As all teachers know, keeping students organized and on task is a key part of delivering a good education to pupils. Even the best teachers know that students forming and staying in lines can be tricky – and often lead to disorganized, loud and stressful moments.
Teaching and classroom blogs all seem to agree that one way to keep students in a productive line in classrooms and hallways is to have a visual cue for them to follow – a physical line. As students focus on walking on the line, this keeps them on the task of moving forward and reduces opportunities for distraction.
Making Your Lines Better
Many teachers first reach for duct tape or painters tape to create their keep-in-line lines. Unfortunately, this tape doesn’t stay in place very long and many times when it comes up, it leaves a gunky, sticky goo behind. In fact, many school custodians have advocated for not allowing ANY tape on carpets as it is very labor intensive to get the adhesive off the carpets, and in some cases, completely ruins the carpet.
Our Superior Mark™ Floor Tape is great for uncarpeted floors. It is designed and manufactured to withstand industrial use, and we’ve found in school hallways, it’s virtually indestructible. Superior Mark™ Floor Tape comes in 2” and 4” widths and in a variety of colors and can even be customized with repeating messages. Use a message like SHH! QUIET IN HALLS, or even something educational like multiplication facts.
Superior Mark™ Floor Tape is easy to apply with our exclusive easy-tear-off hanging liner and easy to pull up in one continuous piece when you need to amend your layout.
Several years ago, the reality TV program School Pride featured a hallway installation of our Superior Mark™ Floor Tape at Lanier Elementary School in Baton Rouge, La. We were thrilled to be involved in the much-needed school repairs and upgrades at Lanier Elementary and our lines in the hallway were a colorful and effective way to keep hallways safe and organized. The photograph below is from Lanier Elementary School in Baton Rouge, Louisiana.
Use Carpet Tape on Carpets
Superior Mark™ Carpet Tape is equally durable on carpets.
Teachers use carpet tape or tape on classroom floors to designate where students should stand or sit for circle time or other less formal learning spots other than desks, where different educational centers are located in the classroom or to use as a visual aid to show boundaries for desks, people, tech equipment or other safety reasons. As stated before, placing an adhesive tape on carpet can damage and even destroy carpets. Many schools have decided the cost in new carpet or labor to remove the adhesive is cost-prohibitive and forbid teachers using any kind of tape on school carpets.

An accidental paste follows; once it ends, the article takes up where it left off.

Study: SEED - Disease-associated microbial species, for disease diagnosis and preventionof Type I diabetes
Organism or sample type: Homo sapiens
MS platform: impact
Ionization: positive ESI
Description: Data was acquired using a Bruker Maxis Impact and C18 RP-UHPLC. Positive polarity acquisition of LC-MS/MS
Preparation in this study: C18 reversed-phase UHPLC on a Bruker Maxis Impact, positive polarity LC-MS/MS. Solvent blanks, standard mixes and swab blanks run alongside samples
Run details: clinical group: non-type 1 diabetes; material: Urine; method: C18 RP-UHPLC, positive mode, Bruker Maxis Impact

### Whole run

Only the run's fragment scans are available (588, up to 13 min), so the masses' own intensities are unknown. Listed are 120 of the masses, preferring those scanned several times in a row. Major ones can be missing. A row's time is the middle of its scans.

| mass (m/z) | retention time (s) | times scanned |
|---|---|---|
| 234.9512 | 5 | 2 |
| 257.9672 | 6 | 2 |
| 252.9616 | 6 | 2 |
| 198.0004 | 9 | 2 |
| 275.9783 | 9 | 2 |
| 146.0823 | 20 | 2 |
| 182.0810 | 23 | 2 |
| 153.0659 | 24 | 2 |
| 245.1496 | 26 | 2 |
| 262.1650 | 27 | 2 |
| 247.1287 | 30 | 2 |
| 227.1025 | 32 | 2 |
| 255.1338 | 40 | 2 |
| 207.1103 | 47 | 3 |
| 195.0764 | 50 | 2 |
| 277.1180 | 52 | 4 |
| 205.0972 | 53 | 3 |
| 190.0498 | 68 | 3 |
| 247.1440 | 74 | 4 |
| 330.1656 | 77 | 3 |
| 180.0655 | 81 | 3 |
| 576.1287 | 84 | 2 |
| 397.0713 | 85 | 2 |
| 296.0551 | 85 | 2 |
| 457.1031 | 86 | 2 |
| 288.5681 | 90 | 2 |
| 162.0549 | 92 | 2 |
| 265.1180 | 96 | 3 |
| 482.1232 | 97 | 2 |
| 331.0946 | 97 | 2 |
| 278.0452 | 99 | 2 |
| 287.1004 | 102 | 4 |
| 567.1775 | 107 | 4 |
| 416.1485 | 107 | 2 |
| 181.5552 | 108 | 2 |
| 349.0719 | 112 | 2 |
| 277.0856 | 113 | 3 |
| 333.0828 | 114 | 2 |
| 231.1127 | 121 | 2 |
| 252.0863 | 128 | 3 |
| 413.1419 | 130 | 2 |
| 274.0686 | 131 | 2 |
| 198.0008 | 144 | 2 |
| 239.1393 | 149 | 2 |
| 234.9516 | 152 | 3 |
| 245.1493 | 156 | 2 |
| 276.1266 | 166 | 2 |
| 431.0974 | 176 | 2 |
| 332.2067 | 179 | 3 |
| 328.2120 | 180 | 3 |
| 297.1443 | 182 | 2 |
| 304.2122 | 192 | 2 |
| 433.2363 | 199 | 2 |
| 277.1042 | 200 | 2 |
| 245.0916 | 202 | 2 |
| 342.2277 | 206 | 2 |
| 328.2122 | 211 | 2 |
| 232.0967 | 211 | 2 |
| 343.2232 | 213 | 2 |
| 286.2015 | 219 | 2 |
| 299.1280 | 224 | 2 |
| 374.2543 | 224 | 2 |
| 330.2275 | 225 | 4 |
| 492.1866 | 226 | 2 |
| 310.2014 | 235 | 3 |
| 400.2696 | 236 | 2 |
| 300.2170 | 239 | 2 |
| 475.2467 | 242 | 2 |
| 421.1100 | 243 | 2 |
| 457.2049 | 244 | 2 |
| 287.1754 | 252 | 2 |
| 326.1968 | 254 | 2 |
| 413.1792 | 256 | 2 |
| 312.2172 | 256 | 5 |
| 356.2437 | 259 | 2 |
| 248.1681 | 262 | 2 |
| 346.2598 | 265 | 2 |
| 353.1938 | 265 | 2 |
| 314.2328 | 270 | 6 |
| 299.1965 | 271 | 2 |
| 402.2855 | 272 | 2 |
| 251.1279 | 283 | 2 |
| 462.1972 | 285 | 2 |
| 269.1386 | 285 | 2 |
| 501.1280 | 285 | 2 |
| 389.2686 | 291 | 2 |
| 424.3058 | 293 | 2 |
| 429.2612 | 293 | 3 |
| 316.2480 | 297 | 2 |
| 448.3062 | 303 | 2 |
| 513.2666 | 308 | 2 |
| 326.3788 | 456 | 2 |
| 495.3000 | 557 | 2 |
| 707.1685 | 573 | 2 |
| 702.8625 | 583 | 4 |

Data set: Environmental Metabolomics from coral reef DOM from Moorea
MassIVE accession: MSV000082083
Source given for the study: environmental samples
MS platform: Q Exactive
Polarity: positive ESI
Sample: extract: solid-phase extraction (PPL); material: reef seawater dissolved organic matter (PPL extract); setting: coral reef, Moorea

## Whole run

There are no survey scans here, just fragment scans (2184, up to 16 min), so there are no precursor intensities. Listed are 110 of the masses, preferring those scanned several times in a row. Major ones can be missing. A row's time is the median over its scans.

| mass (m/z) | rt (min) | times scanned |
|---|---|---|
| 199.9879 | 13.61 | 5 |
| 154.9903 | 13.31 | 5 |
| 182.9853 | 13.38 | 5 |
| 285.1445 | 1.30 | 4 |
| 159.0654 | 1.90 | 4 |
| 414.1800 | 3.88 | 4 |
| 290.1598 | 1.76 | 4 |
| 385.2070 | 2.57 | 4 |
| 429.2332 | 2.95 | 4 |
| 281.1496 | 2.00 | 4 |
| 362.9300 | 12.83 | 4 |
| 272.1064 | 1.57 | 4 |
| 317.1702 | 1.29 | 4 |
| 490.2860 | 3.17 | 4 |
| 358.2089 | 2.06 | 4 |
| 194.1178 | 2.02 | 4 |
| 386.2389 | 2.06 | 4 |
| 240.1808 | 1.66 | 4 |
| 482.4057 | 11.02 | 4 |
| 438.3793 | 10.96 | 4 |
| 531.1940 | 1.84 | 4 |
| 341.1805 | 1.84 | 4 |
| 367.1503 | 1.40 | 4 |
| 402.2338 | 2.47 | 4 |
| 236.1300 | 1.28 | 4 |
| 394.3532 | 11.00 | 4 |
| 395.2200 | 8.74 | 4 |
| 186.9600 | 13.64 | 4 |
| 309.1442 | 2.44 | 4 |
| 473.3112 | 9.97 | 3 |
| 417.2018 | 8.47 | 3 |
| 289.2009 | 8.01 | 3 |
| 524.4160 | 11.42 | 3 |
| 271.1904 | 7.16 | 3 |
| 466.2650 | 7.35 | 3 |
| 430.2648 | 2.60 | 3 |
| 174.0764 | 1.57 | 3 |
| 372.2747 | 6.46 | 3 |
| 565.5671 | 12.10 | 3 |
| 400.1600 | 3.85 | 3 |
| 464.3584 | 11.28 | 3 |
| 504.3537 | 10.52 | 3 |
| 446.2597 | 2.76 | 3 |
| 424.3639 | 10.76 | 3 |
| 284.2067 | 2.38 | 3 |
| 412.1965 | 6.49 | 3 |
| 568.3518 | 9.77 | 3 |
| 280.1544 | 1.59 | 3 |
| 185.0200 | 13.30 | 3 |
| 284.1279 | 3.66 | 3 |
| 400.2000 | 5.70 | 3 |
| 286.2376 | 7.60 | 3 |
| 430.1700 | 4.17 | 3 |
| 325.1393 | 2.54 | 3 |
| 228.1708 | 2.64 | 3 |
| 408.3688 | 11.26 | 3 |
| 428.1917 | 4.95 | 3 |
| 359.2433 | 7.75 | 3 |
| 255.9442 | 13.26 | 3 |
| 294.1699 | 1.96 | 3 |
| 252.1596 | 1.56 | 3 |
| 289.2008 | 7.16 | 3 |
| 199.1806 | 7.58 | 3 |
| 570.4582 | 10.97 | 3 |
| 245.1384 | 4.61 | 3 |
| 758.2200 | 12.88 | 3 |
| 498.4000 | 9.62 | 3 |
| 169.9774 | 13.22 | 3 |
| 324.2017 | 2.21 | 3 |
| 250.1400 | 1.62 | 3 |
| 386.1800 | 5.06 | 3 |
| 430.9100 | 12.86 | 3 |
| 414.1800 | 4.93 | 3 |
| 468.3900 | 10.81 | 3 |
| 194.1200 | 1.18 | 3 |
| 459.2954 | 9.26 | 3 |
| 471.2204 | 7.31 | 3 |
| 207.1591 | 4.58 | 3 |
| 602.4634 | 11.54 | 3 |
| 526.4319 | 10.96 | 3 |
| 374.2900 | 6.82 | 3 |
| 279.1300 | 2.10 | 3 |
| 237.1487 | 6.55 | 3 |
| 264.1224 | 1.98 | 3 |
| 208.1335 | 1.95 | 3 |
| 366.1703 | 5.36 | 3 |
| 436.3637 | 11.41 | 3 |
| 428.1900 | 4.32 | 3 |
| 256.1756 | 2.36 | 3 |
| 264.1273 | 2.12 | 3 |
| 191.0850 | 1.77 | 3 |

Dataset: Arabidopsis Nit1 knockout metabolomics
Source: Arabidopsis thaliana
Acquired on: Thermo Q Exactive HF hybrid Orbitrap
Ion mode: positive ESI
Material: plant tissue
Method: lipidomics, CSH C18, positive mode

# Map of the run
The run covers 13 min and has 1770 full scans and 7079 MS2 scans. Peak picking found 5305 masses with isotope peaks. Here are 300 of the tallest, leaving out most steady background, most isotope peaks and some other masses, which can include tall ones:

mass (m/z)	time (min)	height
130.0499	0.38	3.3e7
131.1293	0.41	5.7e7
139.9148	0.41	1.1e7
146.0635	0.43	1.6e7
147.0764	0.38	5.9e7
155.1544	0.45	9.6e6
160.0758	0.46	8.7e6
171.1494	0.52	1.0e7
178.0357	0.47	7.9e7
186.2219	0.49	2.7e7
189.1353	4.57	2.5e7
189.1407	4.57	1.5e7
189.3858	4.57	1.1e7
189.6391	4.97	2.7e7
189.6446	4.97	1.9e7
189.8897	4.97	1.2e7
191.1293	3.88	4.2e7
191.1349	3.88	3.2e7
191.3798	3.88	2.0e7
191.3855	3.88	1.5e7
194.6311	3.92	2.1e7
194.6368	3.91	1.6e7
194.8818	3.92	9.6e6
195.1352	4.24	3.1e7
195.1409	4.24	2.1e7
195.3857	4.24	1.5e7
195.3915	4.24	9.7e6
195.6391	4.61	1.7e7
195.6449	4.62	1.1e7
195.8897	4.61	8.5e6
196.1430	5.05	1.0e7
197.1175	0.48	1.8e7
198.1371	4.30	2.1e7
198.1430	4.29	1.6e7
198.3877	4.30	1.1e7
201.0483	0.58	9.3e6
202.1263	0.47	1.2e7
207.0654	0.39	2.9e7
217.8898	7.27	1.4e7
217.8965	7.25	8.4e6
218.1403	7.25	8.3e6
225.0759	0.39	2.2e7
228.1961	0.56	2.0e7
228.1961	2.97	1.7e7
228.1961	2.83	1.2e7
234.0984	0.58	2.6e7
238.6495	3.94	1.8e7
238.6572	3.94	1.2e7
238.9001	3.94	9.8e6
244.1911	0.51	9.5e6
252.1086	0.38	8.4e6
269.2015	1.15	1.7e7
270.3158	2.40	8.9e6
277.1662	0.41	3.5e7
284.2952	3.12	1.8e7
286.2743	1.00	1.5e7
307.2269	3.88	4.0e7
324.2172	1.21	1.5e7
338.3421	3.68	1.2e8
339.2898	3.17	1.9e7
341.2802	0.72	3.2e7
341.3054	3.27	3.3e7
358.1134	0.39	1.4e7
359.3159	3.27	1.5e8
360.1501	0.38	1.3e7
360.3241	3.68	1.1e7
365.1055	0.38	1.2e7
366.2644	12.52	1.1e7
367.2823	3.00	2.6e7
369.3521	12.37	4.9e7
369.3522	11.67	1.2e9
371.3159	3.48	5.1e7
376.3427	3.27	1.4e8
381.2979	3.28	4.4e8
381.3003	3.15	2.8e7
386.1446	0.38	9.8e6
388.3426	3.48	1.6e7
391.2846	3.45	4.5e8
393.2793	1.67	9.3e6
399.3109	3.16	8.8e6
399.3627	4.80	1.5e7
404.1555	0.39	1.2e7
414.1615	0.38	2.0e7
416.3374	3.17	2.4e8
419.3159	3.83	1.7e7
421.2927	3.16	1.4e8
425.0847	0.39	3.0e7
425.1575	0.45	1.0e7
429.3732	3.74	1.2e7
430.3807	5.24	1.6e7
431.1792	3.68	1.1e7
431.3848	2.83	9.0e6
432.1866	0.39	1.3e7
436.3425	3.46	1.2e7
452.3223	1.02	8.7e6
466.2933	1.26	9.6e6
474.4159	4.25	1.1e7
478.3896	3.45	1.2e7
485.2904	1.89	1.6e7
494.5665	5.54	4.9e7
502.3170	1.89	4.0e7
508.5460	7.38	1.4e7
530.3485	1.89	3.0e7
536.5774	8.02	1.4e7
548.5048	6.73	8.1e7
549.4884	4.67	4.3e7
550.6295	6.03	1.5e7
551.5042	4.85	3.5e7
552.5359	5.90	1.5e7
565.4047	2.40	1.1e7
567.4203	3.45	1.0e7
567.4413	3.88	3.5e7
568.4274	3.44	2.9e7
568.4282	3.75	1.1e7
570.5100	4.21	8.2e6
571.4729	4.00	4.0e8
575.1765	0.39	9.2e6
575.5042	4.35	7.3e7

Our Superior Mark™ Carpet Tape is made with our same industrial strength PVC tape, but lined with Velcro, rather than an adhesive.
Smart Playrooms, a company that designs and creates high quality playrooms and learning centers for clients around the U.S., uses our Superior Mark™ Carpet Tape in its popular designs.
Smart Playrooms owner, Kerry Bowen-Poole said as a former educator and mother, she firmly believes that the physical environment and layout of a room greatly impacts the behavior, learning and playing that happens in a room. “Researchers for many years have noted the importance of setting up an inviting, functional, and organized environment for children in schools, and we take all of this research into account when we are designing play spaces for residences or commercial properties,” Bowen-Poole added.
Here’s a list of creative solutions for using floor tape and carpet tape in the classroom:
- Hallway orderliness – Keeps lines straight and on task. Some schools run tape down either side of hall for one-way traffic on each side.
- Circle time – Helps to keep kids focused. Teachers apply tape in a circle or square and children understand in that area, they are to be focused on the teacher. Teachers like to use this because students typically look at being allowed to sit on floor versus their desk is a privilege. They understand to stay inside the circle or square, they must behave.
- In/Out areas – Designated areas for learning. Similar to circle time, some teachers outline a smaller area where students come for small groups or one-on-one teaching. Some teachers will put one to three desks together in a “green square” or a “blue tape area” and kids are assigned “green box time” or “blue box time.”
- Line up tape – Tape is put on floor in front of door to designate a straight and orderly line for children to adhere to before leaving classroom.
- Desk corners – Our pallet corners are great tools for placing around the perimeter of an area where a desk should be located. This helps to prevent kids from “migrating” their desks from where they were originally placed. Children can clearly see where their desk belongs and keep it inside the tape grid.
- Assessment line – Teachers put a straight line at the front of the room and use for question/answer games. For example, a teacher may say, “Step up to the green line if this is true: Abe Lincoln was the first president.”
- Sit squares – Instructors may use tape to create boxes to designate where individual children are to sit on the floor.
- Line up rows – Music teachers have used our tape to create color-coded lines and spaces for various purposes in music rooms. For instance, altos line up on blue lines, sopranos on green lines; wind instrument players on red lines, brass instruments on yellow lines.
As advocates for visual cues for productive and safe workplaces, we believe our products can be solutions in school environments as well. Call us today at 1-866-284-1541 to help you find the right products to get your school organized and more productive.